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As I reported here yesterday, the lobbying firm APCO was well-represented at Congressional hearings concerning Kazakhstan’s bid to chair the 56-member Organization for Security and Cooperation in Europe (OSCE). A source who attended the hearings told me that APCO, which has been paid nearly $500,000 this year to represent Kazakh President-for-Life Nursultan Nazarbayev, dispatched at least four employees to the hearings.
APCO’s lead lobbyist yesterday was Don Bonker, a former member of Congress from Washington state. Indeed, he sat behind the panel, which was chaired by Congressman Alcee Hastings of Florida, and apparently buttonholed Hastings after the hearings.
I met former congressman Bonker back when I was a student at the Evergreen State College in Olympia, Washington. Even then it was clear that he had the principles of a marshmallow. At liberal Evergreen he’d be so fervent in his opposition to American imperialism in Central America he’d come across like Che Guevera; then, a few days later there’d be a newspaper account of a speech he’d given to a conservative group in which he sounded like Ronald Reagan-lite. While I question his ethics in supporting Kazakhstan, I’m glad he’s working at full capacity.
For years Nazarbayev’s regime has been desperately seeking to head up the OSCE, but its efforts have always been blocked because of Kazakhstan’s poor record on human rights. Among the speakers who testified yesterday was David Merkel, a former staffer for Senator Jesse Helms who served as director for European and Central Asian affairs at the National Security Council under George W. Bush. At that post, he was a leading cheerleader for Nazarbayev. (Merkel, as I’ve previously reported, also once worked for the International Republican Institute in Moscow, where, according to people who knew him then, he learned almost no Russian and spent much of his time at the Starlight Diner, an expat hangout known for its cheeseburgers.)
Merkel has said that he’s not on the Kazakh payroll, so I would like to commend President Nazarbayev for lining up his services free of charge. He began his testimony by acknowledging “the indisputable fact that Kazakhstan has not held an election that the OSCE has found to meet international standards,” but that it should be allowed to chair the organization anyway. President Nazarbayev “has created an economic engine that is bringing an increased quality of life, better education and health services to more and more Kazakhstani citizens,” Merkel purred. “Kazakhstan is an exporter of stability in a region that is still too unstable.”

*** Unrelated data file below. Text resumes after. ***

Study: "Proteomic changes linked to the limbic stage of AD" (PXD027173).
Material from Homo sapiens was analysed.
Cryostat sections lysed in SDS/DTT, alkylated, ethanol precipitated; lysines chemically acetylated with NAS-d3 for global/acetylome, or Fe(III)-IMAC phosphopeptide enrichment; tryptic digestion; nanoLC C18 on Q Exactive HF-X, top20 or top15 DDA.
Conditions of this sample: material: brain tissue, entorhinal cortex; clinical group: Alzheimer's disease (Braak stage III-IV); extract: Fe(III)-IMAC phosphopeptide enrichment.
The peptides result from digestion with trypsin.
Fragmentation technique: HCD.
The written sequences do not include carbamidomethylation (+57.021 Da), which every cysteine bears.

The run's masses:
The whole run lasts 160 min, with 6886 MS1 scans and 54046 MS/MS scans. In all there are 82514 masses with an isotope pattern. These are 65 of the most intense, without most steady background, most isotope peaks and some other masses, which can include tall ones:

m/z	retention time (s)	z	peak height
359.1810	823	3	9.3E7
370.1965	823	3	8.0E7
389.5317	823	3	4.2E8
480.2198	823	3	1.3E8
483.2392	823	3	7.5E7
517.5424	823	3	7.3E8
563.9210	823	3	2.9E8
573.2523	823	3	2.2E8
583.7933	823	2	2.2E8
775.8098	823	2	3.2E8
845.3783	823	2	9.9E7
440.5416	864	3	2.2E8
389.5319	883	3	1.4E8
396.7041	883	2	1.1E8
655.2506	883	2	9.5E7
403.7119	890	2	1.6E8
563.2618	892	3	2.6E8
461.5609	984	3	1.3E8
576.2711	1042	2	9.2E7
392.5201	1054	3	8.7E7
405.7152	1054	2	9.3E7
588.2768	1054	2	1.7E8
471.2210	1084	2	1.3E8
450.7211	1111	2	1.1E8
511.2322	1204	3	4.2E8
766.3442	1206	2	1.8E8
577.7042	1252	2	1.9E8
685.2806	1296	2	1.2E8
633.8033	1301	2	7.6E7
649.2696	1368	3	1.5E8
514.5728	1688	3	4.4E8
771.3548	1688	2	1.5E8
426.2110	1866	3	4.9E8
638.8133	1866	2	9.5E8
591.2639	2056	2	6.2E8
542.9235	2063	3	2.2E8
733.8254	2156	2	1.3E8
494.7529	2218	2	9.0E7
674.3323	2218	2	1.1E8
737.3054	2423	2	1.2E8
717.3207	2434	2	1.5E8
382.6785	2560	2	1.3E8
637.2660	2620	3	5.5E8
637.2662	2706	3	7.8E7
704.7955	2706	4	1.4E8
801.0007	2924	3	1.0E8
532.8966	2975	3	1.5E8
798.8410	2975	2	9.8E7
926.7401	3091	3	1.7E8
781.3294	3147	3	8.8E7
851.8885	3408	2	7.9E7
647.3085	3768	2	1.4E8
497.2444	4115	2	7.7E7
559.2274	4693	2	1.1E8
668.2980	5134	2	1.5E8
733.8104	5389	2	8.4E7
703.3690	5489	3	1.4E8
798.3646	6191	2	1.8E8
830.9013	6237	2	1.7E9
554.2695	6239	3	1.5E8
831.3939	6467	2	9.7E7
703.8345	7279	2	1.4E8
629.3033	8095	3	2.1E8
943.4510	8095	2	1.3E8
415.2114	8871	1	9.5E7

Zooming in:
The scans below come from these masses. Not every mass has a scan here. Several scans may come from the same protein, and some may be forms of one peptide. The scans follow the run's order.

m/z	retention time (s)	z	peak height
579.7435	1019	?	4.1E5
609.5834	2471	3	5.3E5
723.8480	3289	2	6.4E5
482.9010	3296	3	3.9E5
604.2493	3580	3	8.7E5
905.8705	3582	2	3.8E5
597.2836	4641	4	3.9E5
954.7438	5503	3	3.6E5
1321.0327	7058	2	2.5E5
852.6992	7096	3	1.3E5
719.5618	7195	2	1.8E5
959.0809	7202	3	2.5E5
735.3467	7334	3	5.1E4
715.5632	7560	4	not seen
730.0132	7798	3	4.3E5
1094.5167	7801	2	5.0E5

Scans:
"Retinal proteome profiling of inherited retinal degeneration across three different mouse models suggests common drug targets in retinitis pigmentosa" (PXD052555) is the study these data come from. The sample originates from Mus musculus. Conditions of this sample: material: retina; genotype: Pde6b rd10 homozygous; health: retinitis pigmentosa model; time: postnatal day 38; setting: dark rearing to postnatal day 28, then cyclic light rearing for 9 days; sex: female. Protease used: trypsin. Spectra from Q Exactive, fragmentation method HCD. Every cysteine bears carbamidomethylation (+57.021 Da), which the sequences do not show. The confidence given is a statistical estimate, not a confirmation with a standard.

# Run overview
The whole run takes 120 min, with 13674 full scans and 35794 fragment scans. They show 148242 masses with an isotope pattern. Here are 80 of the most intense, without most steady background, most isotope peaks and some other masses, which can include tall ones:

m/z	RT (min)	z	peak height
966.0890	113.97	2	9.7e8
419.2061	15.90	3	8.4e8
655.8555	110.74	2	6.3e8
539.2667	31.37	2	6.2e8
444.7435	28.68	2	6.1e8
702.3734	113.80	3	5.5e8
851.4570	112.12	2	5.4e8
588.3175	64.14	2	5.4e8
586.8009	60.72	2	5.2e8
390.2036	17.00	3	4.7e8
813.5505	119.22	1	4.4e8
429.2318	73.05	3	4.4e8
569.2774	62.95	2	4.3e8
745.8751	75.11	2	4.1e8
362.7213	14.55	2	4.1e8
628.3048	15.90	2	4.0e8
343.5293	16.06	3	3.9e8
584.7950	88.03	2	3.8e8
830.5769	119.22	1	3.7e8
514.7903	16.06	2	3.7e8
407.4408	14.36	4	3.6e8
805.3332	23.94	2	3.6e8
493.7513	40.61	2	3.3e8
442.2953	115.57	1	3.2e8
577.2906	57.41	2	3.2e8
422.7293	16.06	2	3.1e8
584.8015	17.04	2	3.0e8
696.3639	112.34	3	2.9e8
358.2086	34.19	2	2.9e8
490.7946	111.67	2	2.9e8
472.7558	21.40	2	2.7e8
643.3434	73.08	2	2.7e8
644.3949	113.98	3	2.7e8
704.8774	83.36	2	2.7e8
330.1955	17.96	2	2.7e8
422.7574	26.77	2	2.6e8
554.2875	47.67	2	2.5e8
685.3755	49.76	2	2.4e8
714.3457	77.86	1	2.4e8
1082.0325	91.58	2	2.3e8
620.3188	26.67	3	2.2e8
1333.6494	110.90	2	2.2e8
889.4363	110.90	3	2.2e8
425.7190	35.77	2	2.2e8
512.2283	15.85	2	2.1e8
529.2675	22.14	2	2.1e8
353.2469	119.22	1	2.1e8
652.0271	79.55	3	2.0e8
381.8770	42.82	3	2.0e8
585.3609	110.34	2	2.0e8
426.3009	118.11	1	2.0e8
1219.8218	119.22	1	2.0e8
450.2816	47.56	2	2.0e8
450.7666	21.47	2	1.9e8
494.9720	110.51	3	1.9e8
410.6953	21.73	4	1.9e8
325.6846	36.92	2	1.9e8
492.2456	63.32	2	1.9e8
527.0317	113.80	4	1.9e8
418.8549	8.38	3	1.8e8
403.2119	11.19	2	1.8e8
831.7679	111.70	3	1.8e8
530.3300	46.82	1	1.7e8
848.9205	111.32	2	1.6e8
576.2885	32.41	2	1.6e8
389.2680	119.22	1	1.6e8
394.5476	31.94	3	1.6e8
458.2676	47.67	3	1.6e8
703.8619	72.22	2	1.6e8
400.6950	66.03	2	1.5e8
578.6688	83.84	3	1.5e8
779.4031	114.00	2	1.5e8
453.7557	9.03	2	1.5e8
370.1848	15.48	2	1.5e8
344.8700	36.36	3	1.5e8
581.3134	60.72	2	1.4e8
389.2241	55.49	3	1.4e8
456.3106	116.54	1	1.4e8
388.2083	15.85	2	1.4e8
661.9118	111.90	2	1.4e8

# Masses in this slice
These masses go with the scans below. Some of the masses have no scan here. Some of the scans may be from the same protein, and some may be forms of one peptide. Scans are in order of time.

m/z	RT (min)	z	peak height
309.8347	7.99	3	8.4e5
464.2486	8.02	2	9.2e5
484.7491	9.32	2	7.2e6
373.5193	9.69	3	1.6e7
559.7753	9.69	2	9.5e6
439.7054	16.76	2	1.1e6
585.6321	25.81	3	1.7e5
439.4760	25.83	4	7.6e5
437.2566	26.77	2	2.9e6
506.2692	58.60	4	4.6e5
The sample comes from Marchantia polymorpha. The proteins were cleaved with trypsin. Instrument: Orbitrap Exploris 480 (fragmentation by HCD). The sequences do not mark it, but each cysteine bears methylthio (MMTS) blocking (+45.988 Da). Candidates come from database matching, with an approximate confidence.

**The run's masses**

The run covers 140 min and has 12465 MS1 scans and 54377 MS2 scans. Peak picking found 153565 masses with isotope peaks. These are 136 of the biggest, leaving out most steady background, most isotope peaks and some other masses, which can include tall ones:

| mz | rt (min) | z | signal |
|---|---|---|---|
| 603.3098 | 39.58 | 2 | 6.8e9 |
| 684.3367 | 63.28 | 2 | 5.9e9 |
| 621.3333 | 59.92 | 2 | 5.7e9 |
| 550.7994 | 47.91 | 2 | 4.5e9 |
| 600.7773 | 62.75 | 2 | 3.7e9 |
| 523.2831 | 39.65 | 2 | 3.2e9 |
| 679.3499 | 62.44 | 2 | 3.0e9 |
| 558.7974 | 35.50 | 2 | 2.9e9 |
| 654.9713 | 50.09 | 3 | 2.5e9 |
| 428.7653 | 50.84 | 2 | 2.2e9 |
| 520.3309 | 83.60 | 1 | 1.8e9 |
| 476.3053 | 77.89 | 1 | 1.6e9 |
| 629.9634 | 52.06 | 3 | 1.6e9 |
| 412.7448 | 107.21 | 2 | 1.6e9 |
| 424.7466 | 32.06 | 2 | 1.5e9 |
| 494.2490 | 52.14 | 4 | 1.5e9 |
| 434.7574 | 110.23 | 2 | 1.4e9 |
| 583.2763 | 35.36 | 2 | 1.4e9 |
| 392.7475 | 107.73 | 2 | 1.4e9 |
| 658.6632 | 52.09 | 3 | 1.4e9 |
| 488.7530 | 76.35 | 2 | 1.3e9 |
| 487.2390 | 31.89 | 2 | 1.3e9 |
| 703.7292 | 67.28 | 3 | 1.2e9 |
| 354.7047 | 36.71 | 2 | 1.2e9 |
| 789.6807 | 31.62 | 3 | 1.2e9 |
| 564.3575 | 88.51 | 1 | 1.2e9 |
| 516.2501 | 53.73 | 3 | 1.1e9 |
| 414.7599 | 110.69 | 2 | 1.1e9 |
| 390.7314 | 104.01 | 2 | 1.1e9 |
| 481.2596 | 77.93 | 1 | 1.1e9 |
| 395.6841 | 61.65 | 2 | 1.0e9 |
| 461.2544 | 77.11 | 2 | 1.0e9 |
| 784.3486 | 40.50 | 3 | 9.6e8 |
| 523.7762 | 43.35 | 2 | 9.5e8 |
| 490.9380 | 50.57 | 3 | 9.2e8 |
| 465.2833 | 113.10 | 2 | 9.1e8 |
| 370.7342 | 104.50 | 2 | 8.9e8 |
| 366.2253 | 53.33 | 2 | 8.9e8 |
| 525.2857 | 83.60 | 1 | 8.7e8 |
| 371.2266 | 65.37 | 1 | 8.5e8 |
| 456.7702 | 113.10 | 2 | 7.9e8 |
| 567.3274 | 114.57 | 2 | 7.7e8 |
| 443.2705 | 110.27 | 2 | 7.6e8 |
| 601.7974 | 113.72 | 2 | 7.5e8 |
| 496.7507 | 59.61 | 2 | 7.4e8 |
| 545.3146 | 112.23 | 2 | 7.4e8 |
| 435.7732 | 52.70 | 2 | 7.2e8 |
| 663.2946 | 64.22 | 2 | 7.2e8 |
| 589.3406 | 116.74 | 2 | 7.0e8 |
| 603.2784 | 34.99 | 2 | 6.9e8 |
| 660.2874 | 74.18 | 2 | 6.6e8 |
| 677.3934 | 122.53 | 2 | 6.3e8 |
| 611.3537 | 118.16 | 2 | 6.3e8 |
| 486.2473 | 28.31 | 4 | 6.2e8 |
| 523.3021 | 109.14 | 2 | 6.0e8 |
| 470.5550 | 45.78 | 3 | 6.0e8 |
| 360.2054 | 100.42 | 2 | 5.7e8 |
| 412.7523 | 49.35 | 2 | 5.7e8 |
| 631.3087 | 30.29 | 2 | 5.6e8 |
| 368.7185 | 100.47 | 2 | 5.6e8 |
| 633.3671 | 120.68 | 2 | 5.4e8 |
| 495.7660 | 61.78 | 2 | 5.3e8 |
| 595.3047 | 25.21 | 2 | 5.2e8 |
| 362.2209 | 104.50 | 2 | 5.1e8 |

Despite APCO’s best efforts, the hearings did not amount to a victory for Nazarbayev. Robert Herman of Freedom spoke in opposition to Kazakhstan’s bid, saying it “would irreparably damage the OSCE’s legitimacy and ability to defend those working on the front lines for democratic change.” Taking the same position was Yevgeniy Zhovtis, head of Kazakhstan’s Bureau for Human Rights and Rule of Law.
Next month the OSCE will make a final decision on Kazakhstan’s bid. The United Kingdom, the Czech Republic and, more surprisingly, the U.S. State Department have all thus far said they will oppose Nazarbayev’s regime on the matter.
More from Ken Silverstein:
Perspective — October 23, 2013, 8:00 am
How pro-oil Louisiana politicians have shaped American environmental policy
Postcard — October 16, 2013, 8:00 am
A trip to one of the properties at issue in Louisiana’s oil-pollution lawsuits
I recently spent a semester teaching writing at an elite liberal-arts college. At strategic points around the campus, in shades of yellow and green, banners displayed the following pair of texts. The first was attributed to the college’s founder, which dates it to the 1920s. The second was extracted from the latest version of the institution’s mission statement:
The paramount obligation of a college is to develop in its students the ability to think clearly and independently, and the ability to live confidently, courageously, and hopefully.
Let us take a moment to compare these texts. The first thing to observe about the older one is that it is a sentence. It expresses an idea by placing concepts in relation to one another within the kind of structure that we call a syntax. It is, moreover, highly wrought: a parallel structure underscored by repetition, five adverbs balanced two against three.
Percentage of Britons who cannot name the city that provides the setting for the musical Chicago:
An Australian entrepreneur was selling oysters raised in tanks laced with Viagra.
A naked man believed to be under the influence of LSD rammed his pickup truck into two police cars.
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“Shelby is waiting for something. He himself does not know what it is. When it comes he will either go back into the world from which he came, or sink out of sight in the morass of alcoholism or despair that has engulfed other vagrants.”